Impact of Gas Delivery Systems on Imaging Studies of Human Cerebral Blood FlowReport as inadecuate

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Radiology Research and PracticeVolume 2013 2013, Article ID 694803, 5 pages

Clinical Study

Wolfson Molecular Imaging Centre, Cancer and Enabling Sciences, University of Manchester, 23 Palatine Road, Withington, Manchester M20 3LJ, UK

Biomedical Imaging Institute, University of Manchester, Manchester M20 9PL, UK

Department of Anaesthetics, Salford Royal Hospital, Stott Lane, Salford, Greater Manchester M6 8HD, UK

Acute Intensive Care Unit, University Hospital of South Manchester, Southmoor Road, Wythenshawe, Manchester M23 9LT, UK

Received 28 August 2013; Revised 8 November 2013; Accepted 13 November 2013

Academic Editor: Hans-Joachim Mentzel

Copyright © 2013 John R. Cain et al. This is an open access article distributed under the Creative Commons Attribution License, which permits unrestricted use, distribution, and reproduction in any medium, provided the original work is properly cited.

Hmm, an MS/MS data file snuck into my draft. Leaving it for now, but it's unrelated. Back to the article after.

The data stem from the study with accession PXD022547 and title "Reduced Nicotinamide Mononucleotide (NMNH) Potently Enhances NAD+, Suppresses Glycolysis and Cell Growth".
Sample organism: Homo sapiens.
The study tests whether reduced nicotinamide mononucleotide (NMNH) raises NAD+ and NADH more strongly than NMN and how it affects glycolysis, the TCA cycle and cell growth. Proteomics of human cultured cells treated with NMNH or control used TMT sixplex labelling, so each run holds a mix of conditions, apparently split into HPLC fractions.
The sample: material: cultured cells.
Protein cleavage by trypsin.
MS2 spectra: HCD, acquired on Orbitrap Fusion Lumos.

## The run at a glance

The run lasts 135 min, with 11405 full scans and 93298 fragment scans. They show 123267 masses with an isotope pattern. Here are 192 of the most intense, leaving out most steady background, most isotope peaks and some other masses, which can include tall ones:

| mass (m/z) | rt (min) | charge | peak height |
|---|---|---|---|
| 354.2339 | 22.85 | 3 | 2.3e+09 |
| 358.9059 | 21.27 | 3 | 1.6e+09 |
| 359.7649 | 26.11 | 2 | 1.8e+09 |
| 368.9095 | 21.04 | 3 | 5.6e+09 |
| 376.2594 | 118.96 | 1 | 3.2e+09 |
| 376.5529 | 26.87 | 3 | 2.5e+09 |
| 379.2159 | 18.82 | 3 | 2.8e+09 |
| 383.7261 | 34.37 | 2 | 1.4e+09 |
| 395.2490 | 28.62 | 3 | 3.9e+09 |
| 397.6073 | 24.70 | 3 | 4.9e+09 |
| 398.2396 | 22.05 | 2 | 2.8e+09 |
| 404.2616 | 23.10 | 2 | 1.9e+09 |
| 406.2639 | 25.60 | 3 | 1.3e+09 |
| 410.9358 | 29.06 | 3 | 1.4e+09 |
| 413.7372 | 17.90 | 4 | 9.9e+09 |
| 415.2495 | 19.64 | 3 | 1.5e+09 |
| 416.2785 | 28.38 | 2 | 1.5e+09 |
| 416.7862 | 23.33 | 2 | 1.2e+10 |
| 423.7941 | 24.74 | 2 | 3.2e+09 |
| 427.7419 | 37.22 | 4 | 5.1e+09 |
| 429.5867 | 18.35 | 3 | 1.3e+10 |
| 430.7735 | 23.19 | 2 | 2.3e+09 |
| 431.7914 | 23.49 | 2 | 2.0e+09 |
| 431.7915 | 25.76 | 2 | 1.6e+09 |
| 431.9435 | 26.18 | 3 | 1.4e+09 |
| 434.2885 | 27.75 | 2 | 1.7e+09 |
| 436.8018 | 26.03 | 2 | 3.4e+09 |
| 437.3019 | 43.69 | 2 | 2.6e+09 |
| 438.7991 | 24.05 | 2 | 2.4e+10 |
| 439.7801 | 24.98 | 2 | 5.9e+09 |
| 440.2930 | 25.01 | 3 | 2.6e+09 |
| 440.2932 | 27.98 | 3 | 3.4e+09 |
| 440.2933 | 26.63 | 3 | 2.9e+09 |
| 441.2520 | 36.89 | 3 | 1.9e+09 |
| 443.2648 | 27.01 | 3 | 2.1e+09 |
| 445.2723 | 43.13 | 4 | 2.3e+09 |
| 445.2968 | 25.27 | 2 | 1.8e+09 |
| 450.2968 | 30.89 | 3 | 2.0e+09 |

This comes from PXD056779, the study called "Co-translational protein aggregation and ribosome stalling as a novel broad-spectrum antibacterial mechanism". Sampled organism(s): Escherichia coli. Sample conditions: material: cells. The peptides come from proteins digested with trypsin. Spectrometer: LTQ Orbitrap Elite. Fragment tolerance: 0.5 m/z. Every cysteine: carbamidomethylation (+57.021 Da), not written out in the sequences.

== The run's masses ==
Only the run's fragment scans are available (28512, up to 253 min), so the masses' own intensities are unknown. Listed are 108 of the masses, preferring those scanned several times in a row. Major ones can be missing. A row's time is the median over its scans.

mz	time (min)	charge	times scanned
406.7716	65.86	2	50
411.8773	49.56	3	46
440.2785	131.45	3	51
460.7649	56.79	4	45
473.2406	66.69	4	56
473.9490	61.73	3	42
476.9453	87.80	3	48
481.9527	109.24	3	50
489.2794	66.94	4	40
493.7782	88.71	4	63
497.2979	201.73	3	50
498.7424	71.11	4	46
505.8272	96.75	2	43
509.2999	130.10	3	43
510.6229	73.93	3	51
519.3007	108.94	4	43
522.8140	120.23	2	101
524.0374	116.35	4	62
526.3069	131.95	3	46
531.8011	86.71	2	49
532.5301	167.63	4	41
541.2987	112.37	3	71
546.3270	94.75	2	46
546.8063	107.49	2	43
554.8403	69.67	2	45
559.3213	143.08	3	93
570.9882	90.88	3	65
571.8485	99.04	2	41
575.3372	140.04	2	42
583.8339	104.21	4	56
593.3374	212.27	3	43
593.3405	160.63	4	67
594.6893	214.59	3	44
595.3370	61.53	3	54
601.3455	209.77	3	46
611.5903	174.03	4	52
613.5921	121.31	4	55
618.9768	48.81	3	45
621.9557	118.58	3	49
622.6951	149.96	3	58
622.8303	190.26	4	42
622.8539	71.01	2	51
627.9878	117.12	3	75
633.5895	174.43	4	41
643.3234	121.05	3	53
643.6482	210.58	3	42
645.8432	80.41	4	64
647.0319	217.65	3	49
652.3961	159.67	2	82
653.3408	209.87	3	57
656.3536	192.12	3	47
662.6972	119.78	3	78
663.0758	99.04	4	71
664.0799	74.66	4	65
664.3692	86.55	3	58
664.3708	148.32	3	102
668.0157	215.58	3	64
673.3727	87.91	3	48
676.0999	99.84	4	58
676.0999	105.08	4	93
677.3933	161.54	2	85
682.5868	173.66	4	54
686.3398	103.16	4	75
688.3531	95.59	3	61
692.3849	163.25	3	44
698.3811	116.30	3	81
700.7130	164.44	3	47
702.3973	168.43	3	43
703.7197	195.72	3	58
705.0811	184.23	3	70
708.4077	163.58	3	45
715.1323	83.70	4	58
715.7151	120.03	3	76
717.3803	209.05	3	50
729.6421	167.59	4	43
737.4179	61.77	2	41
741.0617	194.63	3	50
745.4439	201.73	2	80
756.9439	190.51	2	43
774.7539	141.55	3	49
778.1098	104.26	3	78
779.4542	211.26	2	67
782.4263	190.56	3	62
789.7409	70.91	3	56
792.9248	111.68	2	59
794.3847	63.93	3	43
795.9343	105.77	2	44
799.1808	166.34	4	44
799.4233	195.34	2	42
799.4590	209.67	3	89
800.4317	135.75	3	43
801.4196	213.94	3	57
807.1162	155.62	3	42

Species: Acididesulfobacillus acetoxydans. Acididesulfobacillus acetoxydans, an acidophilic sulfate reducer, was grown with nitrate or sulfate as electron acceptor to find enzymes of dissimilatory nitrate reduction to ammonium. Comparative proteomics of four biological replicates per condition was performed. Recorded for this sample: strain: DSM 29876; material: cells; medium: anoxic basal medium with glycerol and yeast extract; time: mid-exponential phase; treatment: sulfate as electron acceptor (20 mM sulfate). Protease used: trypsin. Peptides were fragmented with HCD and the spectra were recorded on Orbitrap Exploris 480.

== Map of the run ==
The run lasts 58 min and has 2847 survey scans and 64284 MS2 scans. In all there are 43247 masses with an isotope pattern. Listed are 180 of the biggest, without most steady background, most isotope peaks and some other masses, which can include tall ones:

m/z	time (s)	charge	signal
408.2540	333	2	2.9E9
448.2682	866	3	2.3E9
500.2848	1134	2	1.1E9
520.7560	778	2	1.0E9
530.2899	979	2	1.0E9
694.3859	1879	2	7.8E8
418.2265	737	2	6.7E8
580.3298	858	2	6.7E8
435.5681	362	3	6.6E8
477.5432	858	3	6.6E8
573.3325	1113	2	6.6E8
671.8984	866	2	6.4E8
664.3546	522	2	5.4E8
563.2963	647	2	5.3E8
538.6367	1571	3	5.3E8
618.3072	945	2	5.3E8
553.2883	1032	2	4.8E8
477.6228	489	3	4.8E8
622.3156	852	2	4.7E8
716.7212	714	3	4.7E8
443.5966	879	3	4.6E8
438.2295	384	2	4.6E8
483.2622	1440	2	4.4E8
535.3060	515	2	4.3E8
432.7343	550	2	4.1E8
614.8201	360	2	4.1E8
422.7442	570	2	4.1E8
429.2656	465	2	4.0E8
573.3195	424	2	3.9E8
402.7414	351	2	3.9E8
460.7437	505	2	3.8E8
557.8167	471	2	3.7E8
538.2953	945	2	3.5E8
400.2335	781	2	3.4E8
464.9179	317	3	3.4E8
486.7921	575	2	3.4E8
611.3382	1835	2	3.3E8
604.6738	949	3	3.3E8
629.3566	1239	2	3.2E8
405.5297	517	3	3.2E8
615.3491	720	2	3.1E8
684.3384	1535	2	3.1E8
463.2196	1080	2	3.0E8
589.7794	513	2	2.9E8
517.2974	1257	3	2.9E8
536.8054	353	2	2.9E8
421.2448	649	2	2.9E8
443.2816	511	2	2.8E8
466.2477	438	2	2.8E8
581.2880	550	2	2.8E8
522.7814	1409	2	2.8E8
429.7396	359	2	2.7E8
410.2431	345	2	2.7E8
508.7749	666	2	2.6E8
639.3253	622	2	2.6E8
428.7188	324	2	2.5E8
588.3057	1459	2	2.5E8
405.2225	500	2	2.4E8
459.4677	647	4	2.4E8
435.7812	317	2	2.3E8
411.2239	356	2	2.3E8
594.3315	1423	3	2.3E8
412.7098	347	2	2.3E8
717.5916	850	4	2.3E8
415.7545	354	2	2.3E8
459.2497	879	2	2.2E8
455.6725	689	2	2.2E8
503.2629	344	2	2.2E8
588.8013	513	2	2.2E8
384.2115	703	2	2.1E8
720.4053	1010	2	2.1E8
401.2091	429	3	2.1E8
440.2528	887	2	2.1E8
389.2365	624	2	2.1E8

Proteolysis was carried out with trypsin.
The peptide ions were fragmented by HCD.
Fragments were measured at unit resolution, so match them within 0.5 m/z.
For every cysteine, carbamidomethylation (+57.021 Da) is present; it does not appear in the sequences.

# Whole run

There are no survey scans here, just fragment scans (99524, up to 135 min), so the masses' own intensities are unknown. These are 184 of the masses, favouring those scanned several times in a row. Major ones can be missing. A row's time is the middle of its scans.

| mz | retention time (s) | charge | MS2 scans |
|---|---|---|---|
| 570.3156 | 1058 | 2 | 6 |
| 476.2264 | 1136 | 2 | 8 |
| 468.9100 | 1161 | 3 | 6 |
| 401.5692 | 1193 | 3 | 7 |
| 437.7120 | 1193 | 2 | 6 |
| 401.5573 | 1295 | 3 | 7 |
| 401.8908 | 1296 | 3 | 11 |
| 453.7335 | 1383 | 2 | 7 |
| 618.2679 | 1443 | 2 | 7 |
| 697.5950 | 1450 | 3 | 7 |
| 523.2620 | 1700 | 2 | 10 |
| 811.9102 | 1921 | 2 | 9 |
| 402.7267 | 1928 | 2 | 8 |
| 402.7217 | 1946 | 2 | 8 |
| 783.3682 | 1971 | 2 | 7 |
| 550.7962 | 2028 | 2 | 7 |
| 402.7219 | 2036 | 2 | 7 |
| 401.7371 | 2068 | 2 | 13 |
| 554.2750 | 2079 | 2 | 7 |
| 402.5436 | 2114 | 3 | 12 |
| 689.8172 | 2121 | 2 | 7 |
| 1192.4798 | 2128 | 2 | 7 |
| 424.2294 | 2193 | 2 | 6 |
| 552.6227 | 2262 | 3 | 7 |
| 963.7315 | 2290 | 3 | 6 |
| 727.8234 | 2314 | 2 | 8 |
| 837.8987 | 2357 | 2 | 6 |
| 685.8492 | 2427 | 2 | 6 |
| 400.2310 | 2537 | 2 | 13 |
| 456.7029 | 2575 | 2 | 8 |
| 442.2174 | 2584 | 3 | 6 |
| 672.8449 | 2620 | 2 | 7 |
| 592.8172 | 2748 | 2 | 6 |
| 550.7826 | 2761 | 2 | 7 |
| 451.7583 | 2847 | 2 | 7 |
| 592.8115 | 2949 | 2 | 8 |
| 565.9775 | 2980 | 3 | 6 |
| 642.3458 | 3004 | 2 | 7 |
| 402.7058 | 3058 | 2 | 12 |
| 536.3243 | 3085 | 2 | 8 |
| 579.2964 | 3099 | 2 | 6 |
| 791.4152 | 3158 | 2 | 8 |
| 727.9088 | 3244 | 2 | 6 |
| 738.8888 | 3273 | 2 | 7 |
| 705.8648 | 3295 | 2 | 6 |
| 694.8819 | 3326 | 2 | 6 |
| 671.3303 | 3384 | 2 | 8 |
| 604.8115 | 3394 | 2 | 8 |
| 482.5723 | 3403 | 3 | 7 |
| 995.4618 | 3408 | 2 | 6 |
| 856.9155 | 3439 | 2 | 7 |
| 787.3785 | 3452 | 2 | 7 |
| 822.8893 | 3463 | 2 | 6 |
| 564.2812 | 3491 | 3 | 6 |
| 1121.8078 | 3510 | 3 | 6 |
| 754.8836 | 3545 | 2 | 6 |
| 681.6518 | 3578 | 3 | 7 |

Purpose. To compare a semiopen breathing circuit with a non-rebreathing Hudson mask for MRI experiments involving gas delivery. Methods and Materials. Cerebral blood flow CBF was measured by quantitative phase contrast angiography of the internal carotid and basilar arteries in 18 volunteers 20–31 years. In 8 subjects, gases were delivered via a standard non-rebreathing Hudson mask. In 10 subjects, gases were delivered using a modified “Mapleson A” semiopen anesthetic gas circuit and mouthpiece. All subjects were given 100% O2, medical air, and carbogen gas 95% O2 and 5% CO2 delivered at 15 L-min in a random order. Results. The Hudson mask group showed significant increases in CBF in response to increased FiCO2 compared to air +9.8%. A small nonsignificant reduction in CBF −2.4% was seen in response to increased inspired concentrations of oxygen FiO2. The Mapleson A group showed significantly larger changes in CBF in response to both increased inspired concentrations of carbon dioxide FiCO2 +32.2%, and FiO2 −14.6%, . Conclusions. The use of an anaesthetic gas delivery circuit avoids entrainment of room air and rebreathing effects that may otherwise adversely affect the experimental results.

Author: John R. Cain, Laura M. Parkes, Peter Eadsforth, Susan C. Beards, and Alan Jackson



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